In the context of sexual assault, complicated factors can contribute to such inconsistencies, making them important, not dispositive.
Prosecutors also examine prior inconsistent statements. In the context of sexual assault, complicated factors can contribute to such inconsistencies, making them important, not dispositive. Here, Reade has praised Biden for protecting women from sexual assault. As recently as 2016 or 2017, Reade, under the name Tara McCabe, tweeted praise for Biden’s efforts to address sexual assault and retweeted the accolades of others for his efforts. In one tweet, Reade said, “My old boss speaks truth. Listen."
Reade has also changed her story about the reason she left her job at Biden’s office, first claiming that she was fired for complaining about being asked to serve drinks, and then saying that she resigned when she was assaulted. She is also on record as saying Biden touched her shoulder and neck in a way that made her feel uncomfortable with no mention of assault.
This brings us to the next stage of an investigation: assessing the accused’s credibility and response to the allegation in comparison to the credibility of the accuser and supporting evidence.
In a lengthy interview with Mika Brzezinski on MSNBC’s “Morning Joe” last Friday, Biden stated repeatedly that the alleged incident “never happened.” He further said that he has not entered into nondisclosure agreements with Reade or anyone else “ever.” When asked how to reconcile his prior comments about believing women who reported sexual assault, Biden explained, “Look, women are to be believed, given the benefit of the doubt. If they come forward and say something that is, that they said happened to them, they should start off with the presumption they’re telling the truth. Then you have to look at the circumstances and the facts. And the facts in this case do not exist.” Following Biden’s interview, Reade canceled an interview that had been scheduled with Fox News on Sunday.
Biden has also called for transparency and investigation, asking the secretary of the Senate to search for and make publicly available any complaint filed by Reade, as well as “any and all other documents in the records that relate to the allegation.” Reade’s response was to equivocate, saying the complaint she filed with the Senate does not mention sexual assault. The secretary of the Senate later denied the request.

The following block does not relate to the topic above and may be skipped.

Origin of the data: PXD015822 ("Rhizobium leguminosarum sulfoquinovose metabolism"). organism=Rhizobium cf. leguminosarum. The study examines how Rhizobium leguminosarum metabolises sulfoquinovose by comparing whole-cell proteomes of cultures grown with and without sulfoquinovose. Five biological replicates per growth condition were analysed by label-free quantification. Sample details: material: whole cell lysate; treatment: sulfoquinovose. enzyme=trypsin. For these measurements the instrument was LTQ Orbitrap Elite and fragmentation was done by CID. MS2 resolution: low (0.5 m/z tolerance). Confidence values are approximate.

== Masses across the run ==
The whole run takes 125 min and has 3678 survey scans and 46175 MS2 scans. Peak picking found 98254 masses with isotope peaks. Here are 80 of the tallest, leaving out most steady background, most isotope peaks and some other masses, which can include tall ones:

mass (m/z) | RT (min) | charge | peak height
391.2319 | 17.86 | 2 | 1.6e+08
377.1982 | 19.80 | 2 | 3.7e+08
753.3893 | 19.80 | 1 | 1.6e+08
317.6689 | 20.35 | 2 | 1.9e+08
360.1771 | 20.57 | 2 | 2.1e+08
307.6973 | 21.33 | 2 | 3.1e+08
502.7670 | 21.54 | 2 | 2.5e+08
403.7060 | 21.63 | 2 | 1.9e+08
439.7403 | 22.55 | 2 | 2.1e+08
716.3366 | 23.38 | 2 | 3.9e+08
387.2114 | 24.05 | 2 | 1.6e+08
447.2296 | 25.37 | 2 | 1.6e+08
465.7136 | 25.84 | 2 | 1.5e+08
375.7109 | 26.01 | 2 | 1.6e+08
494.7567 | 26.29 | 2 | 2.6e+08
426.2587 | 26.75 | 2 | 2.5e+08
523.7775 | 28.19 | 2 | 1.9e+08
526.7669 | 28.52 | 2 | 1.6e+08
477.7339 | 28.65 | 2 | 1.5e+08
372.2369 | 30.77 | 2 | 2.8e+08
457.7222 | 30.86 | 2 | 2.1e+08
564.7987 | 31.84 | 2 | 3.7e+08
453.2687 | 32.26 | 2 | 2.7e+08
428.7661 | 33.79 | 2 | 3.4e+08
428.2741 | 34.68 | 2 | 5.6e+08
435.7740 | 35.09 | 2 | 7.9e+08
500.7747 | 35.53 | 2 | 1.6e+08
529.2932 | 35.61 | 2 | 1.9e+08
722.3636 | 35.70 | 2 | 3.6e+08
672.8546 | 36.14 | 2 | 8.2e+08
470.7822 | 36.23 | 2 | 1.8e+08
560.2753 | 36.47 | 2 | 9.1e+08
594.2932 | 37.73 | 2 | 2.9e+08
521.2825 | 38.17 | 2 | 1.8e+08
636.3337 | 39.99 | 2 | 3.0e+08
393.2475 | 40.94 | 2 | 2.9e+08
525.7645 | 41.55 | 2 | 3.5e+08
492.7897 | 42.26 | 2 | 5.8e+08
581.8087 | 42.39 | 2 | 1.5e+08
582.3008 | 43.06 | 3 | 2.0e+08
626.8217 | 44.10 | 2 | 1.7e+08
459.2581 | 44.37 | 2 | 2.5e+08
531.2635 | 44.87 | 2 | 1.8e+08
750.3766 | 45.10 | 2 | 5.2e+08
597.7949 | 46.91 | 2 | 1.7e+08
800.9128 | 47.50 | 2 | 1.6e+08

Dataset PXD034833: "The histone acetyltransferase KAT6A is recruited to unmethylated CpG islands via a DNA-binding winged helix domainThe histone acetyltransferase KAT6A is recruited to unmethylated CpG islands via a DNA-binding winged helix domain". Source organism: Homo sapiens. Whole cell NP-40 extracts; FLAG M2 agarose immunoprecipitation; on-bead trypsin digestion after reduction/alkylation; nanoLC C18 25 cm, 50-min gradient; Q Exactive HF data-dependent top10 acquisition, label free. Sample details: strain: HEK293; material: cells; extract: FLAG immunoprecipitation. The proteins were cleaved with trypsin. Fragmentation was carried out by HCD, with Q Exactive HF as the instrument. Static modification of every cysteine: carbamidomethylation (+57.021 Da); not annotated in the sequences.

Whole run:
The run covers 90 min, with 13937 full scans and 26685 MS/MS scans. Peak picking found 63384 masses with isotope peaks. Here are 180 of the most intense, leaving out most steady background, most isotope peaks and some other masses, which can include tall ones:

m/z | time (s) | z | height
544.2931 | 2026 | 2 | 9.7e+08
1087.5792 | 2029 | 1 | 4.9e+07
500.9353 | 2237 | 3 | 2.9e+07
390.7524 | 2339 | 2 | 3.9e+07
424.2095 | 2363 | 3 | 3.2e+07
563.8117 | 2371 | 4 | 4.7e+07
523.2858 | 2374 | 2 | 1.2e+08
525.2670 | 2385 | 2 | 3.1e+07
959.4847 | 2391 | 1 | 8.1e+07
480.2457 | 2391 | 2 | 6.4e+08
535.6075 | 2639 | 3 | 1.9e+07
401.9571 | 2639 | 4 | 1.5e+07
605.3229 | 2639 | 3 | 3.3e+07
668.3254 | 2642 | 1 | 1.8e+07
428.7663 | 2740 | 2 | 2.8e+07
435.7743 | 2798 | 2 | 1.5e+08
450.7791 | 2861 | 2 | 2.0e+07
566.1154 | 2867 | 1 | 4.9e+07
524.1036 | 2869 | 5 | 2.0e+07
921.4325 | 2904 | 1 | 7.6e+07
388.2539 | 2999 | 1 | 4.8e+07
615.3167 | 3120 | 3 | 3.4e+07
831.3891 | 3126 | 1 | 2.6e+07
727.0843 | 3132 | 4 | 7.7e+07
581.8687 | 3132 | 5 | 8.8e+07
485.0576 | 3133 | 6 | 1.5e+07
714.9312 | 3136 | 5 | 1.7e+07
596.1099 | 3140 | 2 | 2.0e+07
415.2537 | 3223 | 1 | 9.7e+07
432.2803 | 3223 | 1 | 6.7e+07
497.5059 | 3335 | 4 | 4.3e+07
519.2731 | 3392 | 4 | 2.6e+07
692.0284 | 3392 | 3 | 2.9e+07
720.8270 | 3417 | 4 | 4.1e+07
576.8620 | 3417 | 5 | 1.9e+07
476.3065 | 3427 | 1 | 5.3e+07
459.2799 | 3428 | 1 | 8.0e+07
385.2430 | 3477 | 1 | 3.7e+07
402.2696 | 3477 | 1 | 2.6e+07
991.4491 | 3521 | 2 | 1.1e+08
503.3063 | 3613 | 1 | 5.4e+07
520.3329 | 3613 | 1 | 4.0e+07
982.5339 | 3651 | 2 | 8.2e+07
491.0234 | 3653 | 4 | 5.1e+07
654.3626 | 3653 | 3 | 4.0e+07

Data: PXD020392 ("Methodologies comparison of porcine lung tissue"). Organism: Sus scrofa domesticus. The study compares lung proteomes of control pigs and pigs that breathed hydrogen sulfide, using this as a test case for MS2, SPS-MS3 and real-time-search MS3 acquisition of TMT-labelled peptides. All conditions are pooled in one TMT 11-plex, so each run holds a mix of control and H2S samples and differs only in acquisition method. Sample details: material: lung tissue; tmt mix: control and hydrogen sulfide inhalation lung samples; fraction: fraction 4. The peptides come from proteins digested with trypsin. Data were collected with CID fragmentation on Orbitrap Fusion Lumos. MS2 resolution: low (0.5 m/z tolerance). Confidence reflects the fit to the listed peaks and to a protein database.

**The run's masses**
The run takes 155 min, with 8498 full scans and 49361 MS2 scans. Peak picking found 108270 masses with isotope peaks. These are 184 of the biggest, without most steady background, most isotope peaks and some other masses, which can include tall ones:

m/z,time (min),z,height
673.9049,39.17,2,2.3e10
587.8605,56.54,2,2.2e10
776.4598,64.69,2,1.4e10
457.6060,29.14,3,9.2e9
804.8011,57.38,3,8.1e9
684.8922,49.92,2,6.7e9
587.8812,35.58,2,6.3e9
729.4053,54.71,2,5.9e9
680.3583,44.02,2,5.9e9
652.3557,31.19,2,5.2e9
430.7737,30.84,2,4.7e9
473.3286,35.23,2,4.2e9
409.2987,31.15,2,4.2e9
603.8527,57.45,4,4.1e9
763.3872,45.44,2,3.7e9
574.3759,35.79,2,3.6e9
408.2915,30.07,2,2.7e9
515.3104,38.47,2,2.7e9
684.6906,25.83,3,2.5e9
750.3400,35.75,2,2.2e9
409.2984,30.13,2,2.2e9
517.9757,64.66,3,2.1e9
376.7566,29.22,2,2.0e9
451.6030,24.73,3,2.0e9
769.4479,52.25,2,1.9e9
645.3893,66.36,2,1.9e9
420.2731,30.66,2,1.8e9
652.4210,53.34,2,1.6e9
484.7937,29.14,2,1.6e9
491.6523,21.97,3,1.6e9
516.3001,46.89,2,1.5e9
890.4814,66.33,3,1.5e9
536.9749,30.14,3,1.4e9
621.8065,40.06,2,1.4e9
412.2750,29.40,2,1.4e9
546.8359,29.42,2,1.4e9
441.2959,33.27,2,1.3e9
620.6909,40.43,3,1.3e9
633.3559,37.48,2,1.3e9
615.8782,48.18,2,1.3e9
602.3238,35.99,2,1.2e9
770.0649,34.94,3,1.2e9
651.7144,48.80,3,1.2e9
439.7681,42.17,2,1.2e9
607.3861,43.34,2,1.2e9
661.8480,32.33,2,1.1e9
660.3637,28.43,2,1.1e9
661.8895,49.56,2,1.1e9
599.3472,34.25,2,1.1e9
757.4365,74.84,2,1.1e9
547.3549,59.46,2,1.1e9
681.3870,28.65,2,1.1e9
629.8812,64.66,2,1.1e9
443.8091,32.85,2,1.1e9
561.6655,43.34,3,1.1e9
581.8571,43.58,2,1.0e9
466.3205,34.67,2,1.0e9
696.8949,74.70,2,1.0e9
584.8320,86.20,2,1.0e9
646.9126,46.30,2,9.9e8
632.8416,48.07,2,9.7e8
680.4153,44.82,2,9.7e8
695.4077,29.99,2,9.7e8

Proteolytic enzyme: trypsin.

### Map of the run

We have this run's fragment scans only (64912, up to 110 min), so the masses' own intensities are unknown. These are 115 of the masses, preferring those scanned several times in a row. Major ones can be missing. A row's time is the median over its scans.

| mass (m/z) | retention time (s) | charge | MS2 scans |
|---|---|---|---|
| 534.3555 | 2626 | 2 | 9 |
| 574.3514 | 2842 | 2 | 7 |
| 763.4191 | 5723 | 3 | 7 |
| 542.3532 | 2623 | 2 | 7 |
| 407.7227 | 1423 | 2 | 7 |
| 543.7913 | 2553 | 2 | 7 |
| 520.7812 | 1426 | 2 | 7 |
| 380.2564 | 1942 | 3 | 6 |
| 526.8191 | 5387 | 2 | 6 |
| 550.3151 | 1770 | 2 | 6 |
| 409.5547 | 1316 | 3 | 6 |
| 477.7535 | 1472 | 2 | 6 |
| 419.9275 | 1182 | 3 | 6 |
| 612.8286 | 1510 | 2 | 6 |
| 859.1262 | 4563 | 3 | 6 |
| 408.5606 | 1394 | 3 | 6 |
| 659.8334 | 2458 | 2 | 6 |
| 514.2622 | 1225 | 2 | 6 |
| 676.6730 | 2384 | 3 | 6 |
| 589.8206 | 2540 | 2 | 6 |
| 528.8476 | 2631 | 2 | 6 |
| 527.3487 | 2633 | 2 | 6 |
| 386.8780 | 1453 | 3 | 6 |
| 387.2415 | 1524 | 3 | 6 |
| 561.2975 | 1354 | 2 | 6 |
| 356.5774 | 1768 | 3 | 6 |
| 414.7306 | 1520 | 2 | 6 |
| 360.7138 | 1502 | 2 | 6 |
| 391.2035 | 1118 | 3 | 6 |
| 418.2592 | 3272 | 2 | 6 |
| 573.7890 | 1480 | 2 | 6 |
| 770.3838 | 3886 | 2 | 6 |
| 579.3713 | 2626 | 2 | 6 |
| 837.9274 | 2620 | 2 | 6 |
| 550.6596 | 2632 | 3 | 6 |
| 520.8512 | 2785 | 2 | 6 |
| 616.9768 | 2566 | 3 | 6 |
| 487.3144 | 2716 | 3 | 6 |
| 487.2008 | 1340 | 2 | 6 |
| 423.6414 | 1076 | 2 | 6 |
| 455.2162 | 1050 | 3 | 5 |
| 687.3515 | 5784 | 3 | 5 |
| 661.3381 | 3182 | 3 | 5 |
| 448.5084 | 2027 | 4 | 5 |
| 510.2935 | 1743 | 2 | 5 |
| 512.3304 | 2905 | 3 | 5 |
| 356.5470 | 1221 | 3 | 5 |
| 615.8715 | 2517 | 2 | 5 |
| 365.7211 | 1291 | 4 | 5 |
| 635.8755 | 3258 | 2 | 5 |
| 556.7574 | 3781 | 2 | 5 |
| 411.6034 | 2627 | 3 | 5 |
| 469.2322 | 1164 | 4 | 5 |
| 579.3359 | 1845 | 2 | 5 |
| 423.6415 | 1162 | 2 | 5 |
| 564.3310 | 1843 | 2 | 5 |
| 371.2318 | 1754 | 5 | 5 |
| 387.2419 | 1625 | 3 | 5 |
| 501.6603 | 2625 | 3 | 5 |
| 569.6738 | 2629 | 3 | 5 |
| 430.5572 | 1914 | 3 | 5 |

During the MSNBC interview, Biden was pressed to go even further and to allow a review of his personal papers, which are stored at the University of Delaware and are to remain sealed until after he leaves public office. Biden explained that the documents do not have any personnel records and therefore contain nothing relevant. Former Senate staffers say that when a senator’s office is packed up, personnel records are destroyed.
In addition to the unlikelihood of any personnel files being there, now that Reade said her complaint did not mention sexual assault, there is no reason to believe a search of those papers would advance the investigation of Reade’s claim. Staffers interviewed by The Associated Press neither recalled a complaint nor witnessed any inappropriate touching. Under these myriad facts, an expedition into personal papers decades old would set the tone for an investigation akin to that of Hillary Clinton’s emails. The search that should take place is the one that Biden has already called for within the records maintained by the secretary of the Senate.
The #MeToo movement means that Reade’s allegations must not be dismissed out of hand. Ultimately, the American people will render their own verdict in November, and voters should be informed by the facts. To help voters make their decision, Biden has already been more transparent about these allegations than President Donald Trump has about any of the multiple allegations of sexual assault made against him. The public, as well as Reade and Biden, deserve a full accounting. These steps will help provide one.